Winning a few prizes with “Dorfromantik”: Digital video games are developed in the Game Design course at HTW Berlin

Around 54 percent of Germans play computer and video games. Video game sales in 2021 were over six billion euros. It is a huge market that has grown rapidly in recent years. New games are developed every year at the Hochschule für Technik in Wirtschaft Berlin. The game design course has been available there since 2009.

State-of-the-art studios are available in an inconspicuous office building at Slabystraße 12, corner of Ostendstraße in Oberschöneweide. There is no classic lecture hall here. Instead, it looks more like a start-up. Walls and desks are plastered with post-it notes. Ideas are scrawled everywhere. Young people stare at screens, program, click through software programs, test computer games.

Work in small groups in a collaborative environment. Regular meetings are held where the students present their preliminary results. An atmosphere that Professor Thomas Bremer likes. He has taught at HTW since 2003, where he originally held a professorship in media design. The subject of games has always interested him, says Bremer, who previously studied art in Hamburg. What is particularly exciting for him is the interdisciplinary aspect. “I play almost exclusively professionally,” he says. Of course, he tries mostly his students’ games. He himself comes from the arcade era, i.e. the time when gaming machines were popular.

In a collaborative atmosphere, students work in teams to implement their game ideas.

HTW is about developing digital entertainment games. The game design course has existed since 2009. Thomas Bremer created it together with his colleague Susanne Brandhorst, who was also responsible for the interior design, including color concepts and furniture. “It is a quite unique spatial situation in Germany,” he emphasizes. Each year, the professors select 40 people who were most convincing in the application process. There are currently 200 students in total who want to complete their bachelor’s and master’s degrees in game design. Half are women. No tuition fee is charged.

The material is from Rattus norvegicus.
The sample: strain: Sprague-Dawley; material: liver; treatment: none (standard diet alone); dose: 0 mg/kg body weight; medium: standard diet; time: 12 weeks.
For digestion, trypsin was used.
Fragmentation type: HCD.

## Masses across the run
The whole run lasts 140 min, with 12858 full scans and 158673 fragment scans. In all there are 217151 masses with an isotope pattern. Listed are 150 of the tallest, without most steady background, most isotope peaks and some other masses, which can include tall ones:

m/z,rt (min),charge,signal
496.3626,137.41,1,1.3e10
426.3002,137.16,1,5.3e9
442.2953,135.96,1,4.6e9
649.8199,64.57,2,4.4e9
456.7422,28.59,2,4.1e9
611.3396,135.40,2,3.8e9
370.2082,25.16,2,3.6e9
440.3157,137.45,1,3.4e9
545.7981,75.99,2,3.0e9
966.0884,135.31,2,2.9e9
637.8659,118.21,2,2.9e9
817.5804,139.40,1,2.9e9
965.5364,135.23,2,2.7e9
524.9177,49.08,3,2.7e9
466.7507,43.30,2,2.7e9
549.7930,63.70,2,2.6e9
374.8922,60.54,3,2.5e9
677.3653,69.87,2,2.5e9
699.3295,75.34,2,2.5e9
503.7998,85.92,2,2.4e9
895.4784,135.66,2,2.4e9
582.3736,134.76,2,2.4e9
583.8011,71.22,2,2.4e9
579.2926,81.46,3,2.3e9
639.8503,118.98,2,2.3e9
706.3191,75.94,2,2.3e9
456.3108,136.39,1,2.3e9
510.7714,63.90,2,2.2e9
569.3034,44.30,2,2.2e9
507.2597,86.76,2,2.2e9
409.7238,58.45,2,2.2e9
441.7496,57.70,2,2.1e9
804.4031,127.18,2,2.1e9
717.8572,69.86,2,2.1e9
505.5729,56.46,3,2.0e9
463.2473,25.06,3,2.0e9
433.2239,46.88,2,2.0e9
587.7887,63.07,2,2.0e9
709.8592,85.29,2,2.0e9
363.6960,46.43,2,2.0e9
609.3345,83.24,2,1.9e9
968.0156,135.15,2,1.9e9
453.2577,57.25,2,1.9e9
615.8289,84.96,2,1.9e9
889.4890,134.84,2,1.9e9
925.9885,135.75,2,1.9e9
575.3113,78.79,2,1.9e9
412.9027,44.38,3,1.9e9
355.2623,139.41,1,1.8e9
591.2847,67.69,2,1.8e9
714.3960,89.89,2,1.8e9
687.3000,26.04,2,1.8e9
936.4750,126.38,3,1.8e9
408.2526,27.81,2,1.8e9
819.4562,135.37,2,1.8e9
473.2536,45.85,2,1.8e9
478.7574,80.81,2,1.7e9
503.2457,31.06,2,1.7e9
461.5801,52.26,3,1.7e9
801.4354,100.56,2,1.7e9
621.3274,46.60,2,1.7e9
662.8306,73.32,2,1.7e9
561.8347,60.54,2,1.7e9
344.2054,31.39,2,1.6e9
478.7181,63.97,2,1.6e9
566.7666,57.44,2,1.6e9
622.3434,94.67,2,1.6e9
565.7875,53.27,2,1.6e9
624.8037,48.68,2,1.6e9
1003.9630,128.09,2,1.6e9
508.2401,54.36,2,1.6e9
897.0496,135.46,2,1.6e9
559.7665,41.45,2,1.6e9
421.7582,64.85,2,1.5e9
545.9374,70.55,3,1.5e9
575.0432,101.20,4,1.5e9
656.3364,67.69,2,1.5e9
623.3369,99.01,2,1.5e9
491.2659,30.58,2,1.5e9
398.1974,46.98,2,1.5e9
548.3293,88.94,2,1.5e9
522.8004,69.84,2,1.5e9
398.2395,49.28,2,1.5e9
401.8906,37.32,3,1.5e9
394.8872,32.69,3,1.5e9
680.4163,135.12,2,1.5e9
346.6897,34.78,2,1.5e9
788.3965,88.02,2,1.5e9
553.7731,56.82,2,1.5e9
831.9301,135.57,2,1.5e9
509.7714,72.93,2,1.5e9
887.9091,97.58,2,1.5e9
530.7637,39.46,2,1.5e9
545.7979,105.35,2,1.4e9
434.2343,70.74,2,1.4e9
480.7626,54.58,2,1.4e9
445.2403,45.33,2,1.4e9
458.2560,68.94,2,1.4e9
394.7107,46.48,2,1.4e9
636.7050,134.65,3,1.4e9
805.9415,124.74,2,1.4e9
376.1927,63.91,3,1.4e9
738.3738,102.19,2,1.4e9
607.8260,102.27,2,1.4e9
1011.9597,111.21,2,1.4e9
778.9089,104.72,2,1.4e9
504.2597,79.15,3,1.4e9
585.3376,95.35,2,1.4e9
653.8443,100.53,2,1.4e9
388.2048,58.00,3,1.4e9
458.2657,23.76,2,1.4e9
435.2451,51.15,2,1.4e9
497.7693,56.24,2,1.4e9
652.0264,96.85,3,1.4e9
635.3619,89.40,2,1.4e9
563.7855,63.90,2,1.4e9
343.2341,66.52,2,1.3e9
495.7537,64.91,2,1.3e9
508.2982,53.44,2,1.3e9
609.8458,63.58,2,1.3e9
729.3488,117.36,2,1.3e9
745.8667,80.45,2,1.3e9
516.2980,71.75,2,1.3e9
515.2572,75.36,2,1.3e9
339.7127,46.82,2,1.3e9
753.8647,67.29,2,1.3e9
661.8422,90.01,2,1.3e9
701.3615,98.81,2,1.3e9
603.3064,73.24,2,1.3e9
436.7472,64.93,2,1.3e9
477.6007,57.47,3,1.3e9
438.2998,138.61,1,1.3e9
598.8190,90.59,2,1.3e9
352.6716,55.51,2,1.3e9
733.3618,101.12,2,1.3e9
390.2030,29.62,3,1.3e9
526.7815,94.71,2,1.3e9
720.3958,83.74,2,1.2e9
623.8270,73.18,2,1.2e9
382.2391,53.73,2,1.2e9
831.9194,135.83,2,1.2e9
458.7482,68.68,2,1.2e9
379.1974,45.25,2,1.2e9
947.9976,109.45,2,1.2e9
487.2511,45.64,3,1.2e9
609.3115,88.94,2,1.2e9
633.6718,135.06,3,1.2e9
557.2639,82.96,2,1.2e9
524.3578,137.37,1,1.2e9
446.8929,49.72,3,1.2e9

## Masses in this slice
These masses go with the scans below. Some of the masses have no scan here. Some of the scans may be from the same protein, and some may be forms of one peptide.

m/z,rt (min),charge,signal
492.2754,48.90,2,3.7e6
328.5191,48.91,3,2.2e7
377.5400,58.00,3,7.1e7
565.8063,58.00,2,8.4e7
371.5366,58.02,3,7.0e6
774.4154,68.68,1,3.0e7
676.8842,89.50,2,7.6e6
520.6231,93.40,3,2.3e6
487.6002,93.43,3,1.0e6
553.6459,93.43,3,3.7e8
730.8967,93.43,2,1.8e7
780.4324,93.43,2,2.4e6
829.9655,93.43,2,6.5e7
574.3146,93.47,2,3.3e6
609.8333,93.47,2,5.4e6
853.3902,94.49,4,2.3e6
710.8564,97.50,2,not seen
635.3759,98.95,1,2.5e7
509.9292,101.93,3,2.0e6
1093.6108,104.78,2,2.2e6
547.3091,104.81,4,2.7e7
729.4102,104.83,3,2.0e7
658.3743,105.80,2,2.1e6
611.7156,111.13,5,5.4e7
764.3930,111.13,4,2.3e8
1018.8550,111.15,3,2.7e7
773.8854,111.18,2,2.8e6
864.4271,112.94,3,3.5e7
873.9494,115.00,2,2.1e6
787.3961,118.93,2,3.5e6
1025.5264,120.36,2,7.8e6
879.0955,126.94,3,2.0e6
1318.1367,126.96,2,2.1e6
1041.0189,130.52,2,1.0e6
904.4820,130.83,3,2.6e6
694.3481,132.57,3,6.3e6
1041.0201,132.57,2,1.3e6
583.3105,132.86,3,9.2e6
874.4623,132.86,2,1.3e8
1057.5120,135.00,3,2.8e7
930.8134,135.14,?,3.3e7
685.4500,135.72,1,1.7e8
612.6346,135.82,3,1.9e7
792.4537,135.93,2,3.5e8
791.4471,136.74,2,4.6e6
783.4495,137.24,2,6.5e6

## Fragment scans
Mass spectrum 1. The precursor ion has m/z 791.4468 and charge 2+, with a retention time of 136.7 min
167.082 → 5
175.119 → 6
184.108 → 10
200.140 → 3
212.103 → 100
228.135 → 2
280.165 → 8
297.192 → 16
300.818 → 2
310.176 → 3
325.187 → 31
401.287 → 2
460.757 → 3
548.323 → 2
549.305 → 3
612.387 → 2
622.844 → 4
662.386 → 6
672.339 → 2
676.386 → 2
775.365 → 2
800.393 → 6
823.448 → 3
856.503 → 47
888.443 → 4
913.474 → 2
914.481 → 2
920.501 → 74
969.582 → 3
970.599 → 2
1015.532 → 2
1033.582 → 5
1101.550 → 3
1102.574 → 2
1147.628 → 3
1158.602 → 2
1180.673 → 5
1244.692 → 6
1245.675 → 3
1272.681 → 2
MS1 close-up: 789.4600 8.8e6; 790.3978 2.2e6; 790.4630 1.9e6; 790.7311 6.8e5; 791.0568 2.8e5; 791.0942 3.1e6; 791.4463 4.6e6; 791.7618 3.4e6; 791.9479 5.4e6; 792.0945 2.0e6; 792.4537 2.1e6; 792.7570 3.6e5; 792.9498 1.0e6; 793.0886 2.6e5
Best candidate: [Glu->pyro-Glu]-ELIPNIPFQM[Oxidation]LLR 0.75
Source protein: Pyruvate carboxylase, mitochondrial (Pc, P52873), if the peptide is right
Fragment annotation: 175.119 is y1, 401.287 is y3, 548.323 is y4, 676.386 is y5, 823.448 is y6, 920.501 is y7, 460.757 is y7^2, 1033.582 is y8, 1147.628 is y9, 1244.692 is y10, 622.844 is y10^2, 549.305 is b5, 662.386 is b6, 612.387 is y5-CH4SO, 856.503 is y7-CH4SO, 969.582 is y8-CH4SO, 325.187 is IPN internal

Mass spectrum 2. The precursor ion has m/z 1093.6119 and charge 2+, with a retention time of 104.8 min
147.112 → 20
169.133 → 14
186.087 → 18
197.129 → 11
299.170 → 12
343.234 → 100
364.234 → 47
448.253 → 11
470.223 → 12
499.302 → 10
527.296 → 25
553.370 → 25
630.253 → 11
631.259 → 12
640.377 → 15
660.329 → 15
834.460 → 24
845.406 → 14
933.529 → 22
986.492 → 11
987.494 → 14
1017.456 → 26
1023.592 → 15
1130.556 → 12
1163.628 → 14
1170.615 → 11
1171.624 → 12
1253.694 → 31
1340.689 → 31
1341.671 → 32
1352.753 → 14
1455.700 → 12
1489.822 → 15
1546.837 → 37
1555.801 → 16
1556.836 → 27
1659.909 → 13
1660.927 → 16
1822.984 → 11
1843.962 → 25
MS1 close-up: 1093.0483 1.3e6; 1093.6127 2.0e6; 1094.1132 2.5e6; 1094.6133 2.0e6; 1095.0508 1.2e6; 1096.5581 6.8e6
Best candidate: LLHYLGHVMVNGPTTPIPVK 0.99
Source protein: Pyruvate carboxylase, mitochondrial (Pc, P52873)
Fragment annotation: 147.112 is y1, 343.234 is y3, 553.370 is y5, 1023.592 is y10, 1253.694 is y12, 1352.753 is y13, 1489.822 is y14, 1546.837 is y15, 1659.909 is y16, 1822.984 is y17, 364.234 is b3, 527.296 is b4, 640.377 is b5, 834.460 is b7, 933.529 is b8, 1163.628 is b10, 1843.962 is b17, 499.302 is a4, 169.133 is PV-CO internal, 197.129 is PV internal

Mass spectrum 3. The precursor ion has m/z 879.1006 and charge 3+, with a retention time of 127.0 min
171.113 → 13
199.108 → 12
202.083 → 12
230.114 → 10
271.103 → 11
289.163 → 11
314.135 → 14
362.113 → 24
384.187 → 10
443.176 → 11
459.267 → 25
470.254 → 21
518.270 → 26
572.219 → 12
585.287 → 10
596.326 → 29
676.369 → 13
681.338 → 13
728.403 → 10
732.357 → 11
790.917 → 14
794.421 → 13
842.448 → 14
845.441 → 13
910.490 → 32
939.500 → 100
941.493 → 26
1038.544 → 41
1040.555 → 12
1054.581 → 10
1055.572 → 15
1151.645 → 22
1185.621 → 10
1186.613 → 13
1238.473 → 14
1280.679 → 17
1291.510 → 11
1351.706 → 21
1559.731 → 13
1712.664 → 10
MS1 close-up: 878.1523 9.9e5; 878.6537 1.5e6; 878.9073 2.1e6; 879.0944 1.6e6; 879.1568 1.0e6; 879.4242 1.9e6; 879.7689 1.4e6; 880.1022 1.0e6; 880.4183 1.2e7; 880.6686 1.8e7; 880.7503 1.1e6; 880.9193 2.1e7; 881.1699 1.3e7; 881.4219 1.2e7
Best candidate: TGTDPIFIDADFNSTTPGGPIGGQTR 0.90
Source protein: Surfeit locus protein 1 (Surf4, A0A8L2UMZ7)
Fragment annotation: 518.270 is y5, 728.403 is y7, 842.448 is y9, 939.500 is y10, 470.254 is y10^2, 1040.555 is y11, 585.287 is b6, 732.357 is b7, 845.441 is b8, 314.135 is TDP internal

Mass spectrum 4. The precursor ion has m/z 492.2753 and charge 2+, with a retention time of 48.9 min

At the start of their studies, the students make figures like these out of plastic, which will later appear in digital entertainment games.

During their studies, students create an average of three to five games and several prototypes. To do this, they learn from scratch how a game is developed for computers, smartphones or game consoles. In the beginning, the basics of game design and game engineering are in the foreground. From the third semester, the students can then continue to specialise. For example, there are additional courses in 3D modeling and 3D digitization. Some of the students set up their own development studio during their studies, where they start their career immediately after graduation and work on new games.

“Many students today no longer want to work in large, anonymous companies, but want a job that they enjoy and where they have their freedom,” says Thomas Bremer. He unlocks a locked office with a model of a windmill. This is the symbol of the game “Village Romance”, which was created by students with their own studio “Toukana Interactive”. It is about building landscapes. Dorfromantik has won several awards, including the German Developer Award 2021 in the “Best German Game” category and the German Computer Game Award 2021 in the “Best Debut” and “Best Game Design” categories. There was a prize of 95,000 euros for this. It can be played on computer and Nintendo Switch video game console. There is also a board game version. HTW does not share in the income. They go exclusively to the students. “Dorfromantik has an incredibly large fan base,” says Thomas Bremer about the biggest success of a game developed at HTW to date.

A student is working on 3D modeling of a game character.

Meike Strippel, Namin Hansen and Daria Pankau are not that far yet. Under the working title “Underwater VR”, the three graduate students are currently working on a game that requires virtual reality glasses. The video game, where a village submerged in water has to be explored, was supposed to be ready in two years. The success of Dorfromantik serves as an incentive for them, although Thomas Bremer says: “I do not assume that we will be able to show such successes in series.”

On 10 and 11 February 2023, those interested can find out more about the course and the games developed there at the open day. Further information at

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